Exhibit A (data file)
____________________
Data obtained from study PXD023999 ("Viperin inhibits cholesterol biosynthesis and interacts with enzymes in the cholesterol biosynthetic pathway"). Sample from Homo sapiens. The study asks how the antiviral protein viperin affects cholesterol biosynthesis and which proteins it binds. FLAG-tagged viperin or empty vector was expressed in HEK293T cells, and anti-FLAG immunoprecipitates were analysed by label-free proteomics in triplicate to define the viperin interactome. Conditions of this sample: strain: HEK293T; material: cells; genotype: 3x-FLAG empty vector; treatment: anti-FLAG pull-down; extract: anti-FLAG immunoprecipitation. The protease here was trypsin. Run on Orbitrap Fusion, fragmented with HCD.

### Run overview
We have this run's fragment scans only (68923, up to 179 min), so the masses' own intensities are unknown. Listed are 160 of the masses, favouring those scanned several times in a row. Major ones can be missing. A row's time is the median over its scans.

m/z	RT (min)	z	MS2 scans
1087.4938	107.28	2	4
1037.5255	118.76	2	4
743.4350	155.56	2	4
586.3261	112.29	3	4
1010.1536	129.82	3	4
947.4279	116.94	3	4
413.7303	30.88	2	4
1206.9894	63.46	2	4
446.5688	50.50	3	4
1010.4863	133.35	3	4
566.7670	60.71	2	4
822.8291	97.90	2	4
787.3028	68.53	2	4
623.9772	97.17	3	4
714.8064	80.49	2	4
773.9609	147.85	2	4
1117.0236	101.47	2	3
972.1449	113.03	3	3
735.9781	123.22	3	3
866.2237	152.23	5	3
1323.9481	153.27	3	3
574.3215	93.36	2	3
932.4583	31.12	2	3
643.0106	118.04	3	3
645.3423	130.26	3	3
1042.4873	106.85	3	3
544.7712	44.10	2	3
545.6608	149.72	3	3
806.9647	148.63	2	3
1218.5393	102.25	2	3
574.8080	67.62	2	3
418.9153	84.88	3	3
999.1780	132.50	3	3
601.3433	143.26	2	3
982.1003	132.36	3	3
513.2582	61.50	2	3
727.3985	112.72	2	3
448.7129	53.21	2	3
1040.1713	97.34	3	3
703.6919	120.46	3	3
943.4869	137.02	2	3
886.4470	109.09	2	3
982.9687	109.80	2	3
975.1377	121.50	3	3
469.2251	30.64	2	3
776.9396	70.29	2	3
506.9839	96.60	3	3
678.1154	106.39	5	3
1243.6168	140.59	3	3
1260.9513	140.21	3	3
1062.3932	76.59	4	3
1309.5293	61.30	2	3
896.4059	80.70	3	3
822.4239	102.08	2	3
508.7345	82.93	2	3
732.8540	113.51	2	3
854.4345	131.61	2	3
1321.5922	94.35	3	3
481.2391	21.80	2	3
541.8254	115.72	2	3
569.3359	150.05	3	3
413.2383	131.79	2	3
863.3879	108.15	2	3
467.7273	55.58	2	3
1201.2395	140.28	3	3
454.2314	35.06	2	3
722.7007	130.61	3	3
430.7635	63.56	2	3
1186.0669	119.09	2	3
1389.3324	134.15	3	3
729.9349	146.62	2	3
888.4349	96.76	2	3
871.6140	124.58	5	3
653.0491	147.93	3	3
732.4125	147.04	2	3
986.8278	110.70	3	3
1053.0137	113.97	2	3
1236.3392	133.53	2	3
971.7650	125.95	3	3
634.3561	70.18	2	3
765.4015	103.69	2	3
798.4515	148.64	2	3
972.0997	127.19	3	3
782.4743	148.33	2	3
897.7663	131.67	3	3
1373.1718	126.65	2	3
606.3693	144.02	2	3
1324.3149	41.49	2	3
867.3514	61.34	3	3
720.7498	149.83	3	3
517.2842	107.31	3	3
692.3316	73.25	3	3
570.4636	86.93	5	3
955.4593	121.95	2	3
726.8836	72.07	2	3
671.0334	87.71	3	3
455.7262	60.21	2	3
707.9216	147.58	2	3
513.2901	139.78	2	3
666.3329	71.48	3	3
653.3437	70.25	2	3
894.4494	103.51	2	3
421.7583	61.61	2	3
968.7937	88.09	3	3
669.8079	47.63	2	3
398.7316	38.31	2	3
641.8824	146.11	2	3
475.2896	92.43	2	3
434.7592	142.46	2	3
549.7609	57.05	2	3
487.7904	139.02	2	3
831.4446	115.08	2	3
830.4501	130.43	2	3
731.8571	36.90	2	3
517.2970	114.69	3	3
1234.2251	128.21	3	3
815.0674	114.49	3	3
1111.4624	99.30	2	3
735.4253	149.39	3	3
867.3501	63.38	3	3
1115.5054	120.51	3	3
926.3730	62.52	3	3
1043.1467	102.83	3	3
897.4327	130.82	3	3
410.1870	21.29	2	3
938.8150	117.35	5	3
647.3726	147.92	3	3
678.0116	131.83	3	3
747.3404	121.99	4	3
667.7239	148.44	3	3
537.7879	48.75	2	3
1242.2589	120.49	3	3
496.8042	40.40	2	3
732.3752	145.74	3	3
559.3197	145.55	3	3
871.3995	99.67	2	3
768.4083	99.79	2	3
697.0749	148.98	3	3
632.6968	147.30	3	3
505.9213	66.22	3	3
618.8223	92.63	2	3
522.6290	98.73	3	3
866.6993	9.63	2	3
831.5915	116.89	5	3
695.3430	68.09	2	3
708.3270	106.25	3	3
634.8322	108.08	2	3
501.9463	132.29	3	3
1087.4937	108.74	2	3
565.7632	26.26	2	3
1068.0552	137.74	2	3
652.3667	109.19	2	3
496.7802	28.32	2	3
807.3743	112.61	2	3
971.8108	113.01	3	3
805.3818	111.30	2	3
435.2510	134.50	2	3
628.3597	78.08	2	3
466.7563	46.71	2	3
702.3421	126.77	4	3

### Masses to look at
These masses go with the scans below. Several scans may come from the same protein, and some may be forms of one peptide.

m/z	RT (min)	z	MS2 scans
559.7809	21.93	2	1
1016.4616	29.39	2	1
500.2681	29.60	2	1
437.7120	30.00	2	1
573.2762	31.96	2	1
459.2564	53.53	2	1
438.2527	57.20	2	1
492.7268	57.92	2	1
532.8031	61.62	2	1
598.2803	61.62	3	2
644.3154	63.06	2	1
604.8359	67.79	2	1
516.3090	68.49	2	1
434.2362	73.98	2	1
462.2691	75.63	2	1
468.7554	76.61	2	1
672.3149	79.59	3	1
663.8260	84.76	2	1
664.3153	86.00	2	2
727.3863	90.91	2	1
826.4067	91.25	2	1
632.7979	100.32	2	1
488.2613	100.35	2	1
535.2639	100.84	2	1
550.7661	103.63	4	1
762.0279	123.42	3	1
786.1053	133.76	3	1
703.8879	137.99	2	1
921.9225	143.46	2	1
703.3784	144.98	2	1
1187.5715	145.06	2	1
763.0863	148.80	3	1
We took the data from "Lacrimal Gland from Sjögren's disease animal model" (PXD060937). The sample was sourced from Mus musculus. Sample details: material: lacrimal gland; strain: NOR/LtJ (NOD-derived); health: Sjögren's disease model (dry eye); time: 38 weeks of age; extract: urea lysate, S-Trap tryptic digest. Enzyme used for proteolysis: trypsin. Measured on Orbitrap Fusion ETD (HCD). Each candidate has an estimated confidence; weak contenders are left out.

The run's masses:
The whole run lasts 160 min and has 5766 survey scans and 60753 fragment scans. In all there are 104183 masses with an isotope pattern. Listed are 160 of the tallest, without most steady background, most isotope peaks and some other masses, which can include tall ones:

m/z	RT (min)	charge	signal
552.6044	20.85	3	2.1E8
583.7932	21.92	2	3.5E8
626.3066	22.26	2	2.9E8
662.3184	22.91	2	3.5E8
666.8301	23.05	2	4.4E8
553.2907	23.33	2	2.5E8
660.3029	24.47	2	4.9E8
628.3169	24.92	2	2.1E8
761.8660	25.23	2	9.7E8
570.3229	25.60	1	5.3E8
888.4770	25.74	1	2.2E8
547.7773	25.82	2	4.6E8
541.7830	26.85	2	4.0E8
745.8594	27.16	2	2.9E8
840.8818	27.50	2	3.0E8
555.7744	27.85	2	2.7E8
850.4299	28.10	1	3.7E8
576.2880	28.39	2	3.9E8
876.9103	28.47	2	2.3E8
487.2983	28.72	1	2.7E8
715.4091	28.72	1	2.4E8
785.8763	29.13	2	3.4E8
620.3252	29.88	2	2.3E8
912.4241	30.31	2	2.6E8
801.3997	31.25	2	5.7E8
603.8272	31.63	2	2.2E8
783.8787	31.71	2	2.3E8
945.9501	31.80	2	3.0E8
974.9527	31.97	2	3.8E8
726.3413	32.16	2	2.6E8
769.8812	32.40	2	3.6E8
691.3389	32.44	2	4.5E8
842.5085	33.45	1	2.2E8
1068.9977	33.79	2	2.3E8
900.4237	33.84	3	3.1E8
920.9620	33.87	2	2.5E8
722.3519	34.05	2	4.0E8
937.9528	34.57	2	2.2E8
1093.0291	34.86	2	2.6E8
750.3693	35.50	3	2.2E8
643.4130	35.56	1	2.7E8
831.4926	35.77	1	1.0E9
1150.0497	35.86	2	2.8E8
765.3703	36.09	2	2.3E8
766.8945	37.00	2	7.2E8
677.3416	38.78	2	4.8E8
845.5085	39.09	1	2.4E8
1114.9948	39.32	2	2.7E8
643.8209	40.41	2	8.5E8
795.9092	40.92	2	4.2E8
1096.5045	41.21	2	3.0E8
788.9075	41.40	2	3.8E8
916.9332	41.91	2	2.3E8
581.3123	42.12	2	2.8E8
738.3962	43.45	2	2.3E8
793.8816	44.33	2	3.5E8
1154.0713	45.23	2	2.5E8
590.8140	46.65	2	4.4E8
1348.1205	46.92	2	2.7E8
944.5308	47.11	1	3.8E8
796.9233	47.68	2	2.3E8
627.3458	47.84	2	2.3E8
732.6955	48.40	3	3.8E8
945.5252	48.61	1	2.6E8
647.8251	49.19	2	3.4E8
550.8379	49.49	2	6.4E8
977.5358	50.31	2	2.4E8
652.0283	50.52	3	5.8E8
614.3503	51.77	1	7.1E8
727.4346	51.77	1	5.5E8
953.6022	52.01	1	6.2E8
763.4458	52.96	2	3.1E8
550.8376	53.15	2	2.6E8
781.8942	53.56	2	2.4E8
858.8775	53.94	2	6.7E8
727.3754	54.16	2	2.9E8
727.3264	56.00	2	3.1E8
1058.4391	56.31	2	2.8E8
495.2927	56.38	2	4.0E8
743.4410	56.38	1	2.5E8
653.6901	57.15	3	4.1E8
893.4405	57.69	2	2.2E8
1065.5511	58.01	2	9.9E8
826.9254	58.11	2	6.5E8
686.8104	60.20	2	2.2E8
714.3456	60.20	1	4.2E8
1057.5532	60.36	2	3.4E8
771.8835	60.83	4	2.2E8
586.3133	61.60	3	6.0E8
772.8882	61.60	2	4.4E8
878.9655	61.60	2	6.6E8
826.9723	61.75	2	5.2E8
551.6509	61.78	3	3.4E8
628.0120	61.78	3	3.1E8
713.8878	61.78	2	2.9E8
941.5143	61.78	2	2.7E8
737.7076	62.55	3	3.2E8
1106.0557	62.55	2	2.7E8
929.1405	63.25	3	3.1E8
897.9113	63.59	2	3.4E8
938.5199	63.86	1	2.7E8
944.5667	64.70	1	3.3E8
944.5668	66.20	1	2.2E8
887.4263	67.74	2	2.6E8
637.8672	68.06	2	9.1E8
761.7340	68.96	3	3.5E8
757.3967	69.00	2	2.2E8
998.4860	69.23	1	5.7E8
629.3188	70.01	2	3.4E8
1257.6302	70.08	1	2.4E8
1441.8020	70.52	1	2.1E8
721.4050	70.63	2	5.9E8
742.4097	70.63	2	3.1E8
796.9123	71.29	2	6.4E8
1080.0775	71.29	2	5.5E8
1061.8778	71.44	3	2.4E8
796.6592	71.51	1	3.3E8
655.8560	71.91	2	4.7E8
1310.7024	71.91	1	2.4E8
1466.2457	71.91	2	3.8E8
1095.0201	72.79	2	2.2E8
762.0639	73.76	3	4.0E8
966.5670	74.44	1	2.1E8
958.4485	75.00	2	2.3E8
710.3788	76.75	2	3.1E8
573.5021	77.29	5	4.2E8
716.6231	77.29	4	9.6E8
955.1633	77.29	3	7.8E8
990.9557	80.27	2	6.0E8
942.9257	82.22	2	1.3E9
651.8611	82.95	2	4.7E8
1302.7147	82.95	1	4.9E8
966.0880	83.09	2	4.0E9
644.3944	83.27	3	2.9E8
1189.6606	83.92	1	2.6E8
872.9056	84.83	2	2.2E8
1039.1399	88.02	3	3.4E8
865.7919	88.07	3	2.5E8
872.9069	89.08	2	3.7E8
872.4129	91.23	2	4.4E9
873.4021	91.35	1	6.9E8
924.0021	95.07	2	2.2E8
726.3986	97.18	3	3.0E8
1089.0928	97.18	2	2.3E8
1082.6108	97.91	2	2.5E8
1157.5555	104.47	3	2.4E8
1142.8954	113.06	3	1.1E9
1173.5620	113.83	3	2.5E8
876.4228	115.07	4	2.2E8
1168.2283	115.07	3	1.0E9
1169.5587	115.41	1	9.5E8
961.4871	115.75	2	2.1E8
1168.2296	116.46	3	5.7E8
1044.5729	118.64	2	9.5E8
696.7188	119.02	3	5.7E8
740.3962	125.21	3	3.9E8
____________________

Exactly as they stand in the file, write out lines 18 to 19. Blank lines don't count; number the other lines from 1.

623.9772	97.17	3	4
714.8064	80.49	2	4